Abstract: AIM: To study the role of advanced glycation end products (AGE) and their specific receptor (RAGE) in the pathogenesis of liver fibrogenesis.METHODS: In vitro RAGE expression and extracellular matrix-related gene expression in both rat and human hepatic stellate cells (HSC) were measured after stimulation with the two RAGE ligands, advanced glycation end product-bovine serum albumin (AGE-BSA) and Nε-(carboxymethyl) lysine (CML)-BSA, or with tumor necrosis factor-α (TNF-α). In vivo RAGE expression was examined in models of hepatic fibrosis induced by bile duct ligation or thioacetamide. The effects of AGE-BSA and CML-BSA on HSC proliferation, signal transduction and profibrogenic gene expression were studied in vitro.RESULTS: In hepatic fibrosis, RAGE expression was enhanced in activated HSC, and also in endothelial cells, inflammatory cells and activated bile duct epithelia. HSC expressed RAGE which was upregulated after stimulation with AGE-BSA, CML-BSA, and TNF-α. RAGE stimulation with AGE-BSA and CML-BSA did not alter HSC proliferation, apoptosis, fibrogenic signal transduction and fibrosis- or fibrolysis-related gene expression, except for marginal upregulation of procollagen α1(I) mRNA by AGE-BSA.CONCLUSION: Despite upregulation of RAGE in activated HSC, RAGE stimulation by AGE does not alter their fibrogenic activation. Therefore, RAGE does not contribute directly to hepatic fibrogenesis.
Growth factor receptors and related signalling pathways as targets for novel treatment strategies of hepatocellular cancer
Michael H?pfner, Detlef Schuppan, Hans Scherübl
World Journal of Gastroenterology , 2008,
Abstract: Growth factors and their corresponding receptors are commonly overexpressed and/or dysregulated in many cancers including hepatocellular cancer (HCC). Clinical trials indicate that growth factor receptors and their related signalling pathways play important roles in HCC cancer etiology and progression, thus providing rational targets for innovative cancer therapies. A number of strategies including monoclonal antibodies, tyrosine kinase inhibitors (“small molecule inhibitors”) and antisense oligonucleotides have already been evaluated for their potency to inhibit the activity and downstream signalling cascades of these receptors in HCC. First clinical trials have also shown that multi-kinase inhibition is an effective novel treatment strategy in HCC. In this respect sorafenib, an inhibitor of Raf-, VEGF- and PDGF-signalling, is the first multi-kinase inhibitor that has been approved by the FDA for the treatment of advanced HCC. Moreover, the serine-threonine kinase of mammalian target of rapamycin (mTOR) upon which the signalling of several growth factor receptors converge plays a central role in cancer cell proliferation. mTOR inhibition of HCC is currently also being studied in preclinical trials. As HCCs represent hypervascularized neoplasms, inhibition of tumour vessel formation via interfering with the VEGF/VEGFR system is another promising approach in HCC treatment. This review will summarize the current status of the various growth factor receptor-based treatment strategies and in view of the multitude of novel targeted approaches, the rationale for combination therapies for advanced HCC treatment will also be taken into account.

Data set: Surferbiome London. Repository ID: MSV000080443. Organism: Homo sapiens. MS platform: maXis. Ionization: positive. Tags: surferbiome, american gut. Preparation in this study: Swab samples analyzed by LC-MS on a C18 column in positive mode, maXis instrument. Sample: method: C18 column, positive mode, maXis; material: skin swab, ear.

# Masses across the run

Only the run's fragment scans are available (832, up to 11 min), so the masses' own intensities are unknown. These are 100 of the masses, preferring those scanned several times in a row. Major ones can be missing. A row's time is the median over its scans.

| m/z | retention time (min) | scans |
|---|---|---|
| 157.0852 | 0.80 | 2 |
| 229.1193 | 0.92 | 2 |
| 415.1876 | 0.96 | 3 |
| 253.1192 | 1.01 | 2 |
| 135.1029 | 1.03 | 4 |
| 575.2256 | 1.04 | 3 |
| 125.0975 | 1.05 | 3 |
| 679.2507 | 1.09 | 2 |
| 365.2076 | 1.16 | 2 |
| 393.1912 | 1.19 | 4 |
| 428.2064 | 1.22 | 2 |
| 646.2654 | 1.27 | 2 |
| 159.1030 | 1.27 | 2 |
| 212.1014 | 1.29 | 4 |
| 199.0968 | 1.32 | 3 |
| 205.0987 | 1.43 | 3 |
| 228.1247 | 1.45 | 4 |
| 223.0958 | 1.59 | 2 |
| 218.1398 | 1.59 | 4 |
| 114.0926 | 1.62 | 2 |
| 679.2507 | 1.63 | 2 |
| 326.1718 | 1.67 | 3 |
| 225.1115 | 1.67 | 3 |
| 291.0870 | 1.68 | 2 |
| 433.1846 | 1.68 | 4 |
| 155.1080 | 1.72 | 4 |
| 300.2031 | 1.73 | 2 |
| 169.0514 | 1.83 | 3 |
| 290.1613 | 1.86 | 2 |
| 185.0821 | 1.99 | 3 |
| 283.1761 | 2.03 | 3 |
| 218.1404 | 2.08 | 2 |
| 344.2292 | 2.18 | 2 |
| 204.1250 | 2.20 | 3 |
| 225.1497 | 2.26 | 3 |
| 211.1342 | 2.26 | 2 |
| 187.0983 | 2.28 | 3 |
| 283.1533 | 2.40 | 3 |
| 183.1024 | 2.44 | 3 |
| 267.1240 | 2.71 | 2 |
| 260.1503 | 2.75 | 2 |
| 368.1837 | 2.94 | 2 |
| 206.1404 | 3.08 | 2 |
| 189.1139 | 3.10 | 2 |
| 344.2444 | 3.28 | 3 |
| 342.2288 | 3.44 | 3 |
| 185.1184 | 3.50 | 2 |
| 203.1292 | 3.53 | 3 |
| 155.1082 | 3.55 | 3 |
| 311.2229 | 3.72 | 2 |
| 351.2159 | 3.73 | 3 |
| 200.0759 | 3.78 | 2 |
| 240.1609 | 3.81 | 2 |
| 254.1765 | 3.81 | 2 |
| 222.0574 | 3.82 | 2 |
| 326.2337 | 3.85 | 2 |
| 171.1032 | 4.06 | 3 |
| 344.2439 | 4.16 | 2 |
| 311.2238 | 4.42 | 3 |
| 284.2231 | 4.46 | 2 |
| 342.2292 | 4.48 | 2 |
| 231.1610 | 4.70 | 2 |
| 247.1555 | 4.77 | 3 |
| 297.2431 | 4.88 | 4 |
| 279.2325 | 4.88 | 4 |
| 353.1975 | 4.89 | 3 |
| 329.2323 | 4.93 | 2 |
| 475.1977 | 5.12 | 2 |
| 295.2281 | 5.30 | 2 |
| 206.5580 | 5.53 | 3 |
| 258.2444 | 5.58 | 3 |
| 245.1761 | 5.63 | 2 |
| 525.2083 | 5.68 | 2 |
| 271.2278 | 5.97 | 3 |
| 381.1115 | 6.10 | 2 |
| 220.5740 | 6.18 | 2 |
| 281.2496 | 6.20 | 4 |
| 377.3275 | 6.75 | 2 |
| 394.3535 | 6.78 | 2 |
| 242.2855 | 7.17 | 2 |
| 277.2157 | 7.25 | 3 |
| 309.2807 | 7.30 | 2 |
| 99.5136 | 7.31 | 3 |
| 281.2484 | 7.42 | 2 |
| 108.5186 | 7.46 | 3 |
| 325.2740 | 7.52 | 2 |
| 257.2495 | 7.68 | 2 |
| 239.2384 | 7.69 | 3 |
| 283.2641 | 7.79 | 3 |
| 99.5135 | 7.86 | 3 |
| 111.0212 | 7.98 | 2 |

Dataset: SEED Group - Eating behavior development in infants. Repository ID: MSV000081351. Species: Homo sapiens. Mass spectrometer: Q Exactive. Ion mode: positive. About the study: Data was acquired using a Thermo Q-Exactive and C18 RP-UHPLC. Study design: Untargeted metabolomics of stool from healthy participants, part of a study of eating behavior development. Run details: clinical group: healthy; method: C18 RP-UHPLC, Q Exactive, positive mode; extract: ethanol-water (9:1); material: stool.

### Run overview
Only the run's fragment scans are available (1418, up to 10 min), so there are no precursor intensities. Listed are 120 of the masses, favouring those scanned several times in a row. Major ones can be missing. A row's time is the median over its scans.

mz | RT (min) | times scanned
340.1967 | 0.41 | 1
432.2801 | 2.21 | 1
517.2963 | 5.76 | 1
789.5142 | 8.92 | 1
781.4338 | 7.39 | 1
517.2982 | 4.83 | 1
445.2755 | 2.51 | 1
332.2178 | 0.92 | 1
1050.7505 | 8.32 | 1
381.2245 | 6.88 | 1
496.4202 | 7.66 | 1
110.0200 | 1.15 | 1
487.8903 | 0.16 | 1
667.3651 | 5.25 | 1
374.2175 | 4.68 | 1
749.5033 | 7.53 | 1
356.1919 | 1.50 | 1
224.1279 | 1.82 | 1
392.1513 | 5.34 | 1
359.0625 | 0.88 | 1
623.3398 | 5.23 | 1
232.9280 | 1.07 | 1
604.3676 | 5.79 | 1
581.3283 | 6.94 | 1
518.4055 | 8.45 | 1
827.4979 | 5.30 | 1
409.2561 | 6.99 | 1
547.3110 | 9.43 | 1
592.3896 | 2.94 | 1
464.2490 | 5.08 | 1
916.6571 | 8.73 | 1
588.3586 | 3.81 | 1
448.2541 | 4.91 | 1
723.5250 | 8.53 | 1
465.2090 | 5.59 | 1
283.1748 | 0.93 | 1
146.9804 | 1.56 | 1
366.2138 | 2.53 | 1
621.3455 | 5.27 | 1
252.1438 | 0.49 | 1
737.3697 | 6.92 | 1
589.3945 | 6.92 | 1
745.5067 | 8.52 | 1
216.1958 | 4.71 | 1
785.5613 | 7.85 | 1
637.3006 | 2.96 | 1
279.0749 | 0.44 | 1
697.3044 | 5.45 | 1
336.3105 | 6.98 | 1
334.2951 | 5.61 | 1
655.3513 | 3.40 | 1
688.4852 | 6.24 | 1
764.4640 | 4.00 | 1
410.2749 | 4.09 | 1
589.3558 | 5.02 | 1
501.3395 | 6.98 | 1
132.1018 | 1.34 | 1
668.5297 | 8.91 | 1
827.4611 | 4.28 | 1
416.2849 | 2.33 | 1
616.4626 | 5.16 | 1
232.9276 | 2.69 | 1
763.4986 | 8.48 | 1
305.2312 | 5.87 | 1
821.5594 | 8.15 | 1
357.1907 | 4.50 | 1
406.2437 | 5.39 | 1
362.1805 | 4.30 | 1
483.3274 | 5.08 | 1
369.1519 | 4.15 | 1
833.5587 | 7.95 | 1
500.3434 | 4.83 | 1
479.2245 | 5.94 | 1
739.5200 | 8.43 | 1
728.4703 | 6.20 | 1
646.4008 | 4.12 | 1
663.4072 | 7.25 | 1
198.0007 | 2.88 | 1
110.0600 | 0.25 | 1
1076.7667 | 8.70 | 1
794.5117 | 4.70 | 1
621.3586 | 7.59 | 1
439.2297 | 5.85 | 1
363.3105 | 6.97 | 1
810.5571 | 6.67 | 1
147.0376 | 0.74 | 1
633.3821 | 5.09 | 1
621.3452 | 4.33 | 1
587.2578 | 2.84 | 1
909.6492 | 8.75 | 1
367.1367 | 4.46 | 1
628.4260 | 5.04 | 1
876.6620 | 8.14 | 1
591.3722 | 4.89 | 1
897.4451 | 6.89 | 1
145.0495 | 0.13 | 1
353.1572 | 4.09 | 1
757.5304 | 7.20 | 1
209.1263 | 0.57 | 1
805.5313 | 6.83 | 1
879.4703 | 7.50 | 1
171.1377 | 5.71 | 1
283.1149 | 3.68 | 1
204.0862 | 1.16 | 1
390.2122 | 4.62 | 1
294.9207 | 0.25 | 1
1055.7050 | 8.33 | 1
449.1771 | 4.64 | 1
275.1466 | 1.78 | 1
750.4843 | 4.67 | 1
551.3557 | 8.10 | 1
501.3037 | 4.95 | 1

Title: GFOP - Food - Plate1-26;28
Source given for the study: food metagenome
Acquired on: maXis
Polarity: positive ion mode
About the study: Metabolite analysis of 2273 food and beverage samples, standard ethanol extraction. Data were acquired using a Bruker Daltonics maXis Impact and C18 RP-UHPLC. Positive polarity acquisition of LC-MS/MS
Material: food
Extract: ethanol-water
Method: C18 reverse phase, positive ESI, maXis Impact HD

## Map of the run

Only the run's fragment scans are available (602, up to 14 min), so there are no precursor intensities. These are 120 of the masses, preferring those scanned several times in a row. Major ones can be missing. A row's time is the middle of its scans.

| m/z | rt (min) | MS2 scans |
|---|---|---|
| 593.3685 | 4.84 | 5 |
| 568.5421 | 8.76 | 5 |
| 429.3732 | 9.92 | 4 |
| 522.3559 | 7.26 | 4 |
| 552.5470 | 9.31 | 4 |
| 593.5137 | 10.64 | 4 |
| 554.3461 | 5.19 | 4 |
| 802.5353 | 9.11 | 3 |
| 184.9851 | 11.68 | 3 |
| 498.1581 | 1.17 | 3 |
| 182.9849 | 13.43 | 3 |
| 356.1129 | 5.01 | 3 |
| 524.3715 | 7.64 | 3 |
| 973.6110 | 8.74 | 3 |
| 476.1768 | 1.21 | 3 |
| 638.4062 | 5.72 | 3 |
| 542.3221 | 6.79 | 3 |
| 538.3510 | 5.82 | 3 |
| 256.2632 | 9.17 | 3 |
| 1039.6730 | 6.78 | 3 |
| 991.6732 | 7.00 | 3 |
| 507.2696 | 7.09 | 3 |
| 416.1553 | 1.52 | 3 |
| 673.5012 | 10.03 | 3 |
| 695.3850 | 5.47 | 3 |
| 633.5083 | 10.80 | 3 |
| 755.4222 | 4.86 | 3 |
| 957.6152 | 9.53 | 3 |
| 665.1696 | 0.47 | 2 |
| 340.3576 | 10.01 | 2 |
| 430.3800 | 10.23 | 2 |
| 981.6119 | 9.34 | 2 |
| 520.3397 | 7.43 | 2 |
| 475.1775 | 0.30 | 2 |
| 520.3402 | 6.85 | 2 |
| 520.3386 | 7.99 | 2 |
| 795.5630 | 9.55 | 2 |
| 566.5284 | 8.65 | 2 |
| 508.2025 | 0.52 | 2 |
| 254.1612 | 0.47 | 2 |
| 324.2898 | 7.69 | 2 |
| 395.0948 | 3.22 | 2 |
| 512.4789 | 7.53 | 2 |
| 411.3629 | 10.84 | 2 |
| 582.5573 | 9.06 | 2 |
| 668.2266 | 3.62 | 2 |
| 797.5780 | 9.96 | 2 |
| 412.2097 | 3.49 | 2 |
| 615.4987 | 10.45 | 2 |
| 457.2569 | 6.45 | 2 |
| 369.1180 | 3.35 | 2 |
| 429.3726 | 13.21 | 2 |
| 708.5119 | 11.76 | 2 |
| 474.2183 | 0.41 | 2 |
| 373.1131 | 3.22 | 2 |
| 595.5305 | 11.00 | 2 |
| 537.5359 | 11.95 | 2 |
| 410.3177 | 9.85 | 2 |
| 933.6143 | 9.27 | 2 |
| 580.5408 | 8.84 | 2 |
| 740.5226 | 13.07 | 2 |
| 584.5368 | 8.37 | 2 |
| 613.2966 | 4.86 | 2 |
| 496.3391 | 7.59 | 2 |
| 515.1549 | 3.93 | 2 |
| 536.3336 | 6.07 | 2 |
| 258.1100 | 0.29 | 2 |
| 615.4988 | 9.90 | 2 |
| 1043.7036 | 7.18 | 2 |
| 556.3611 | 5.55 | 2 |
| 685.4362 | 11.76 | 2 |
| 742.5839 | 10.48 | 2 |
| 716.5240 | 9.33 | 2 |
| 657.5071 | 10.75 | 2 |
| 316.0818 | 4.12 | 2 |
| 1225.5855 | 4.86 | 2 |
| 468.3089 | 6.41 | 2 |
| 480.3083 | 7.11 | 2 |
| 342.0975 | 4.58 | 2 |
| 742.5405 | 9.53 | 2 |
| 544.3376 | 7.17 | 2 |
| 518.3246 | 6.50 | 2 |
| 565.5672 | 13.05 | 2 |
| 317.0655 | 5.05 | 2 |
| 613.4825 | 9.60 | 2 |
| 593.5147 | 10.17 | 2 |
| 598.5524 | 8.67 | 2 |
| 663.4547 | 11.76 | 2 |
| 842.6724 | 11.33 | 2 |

Identification of Rothia Bacteria as Gluten-Degrading Natural Colonizers of the Upper Gastro-Intestinal Tract
Maram Zamakhchari, Guoxian Wei, Floyd Dewhirst, Jaeseop Lee, Detlef Schuppan, Frank G. Oppenheim, Eva J. Helmerhorst
PLOS ONE , 2011, DOI: 10.1371/journal.pone.0024455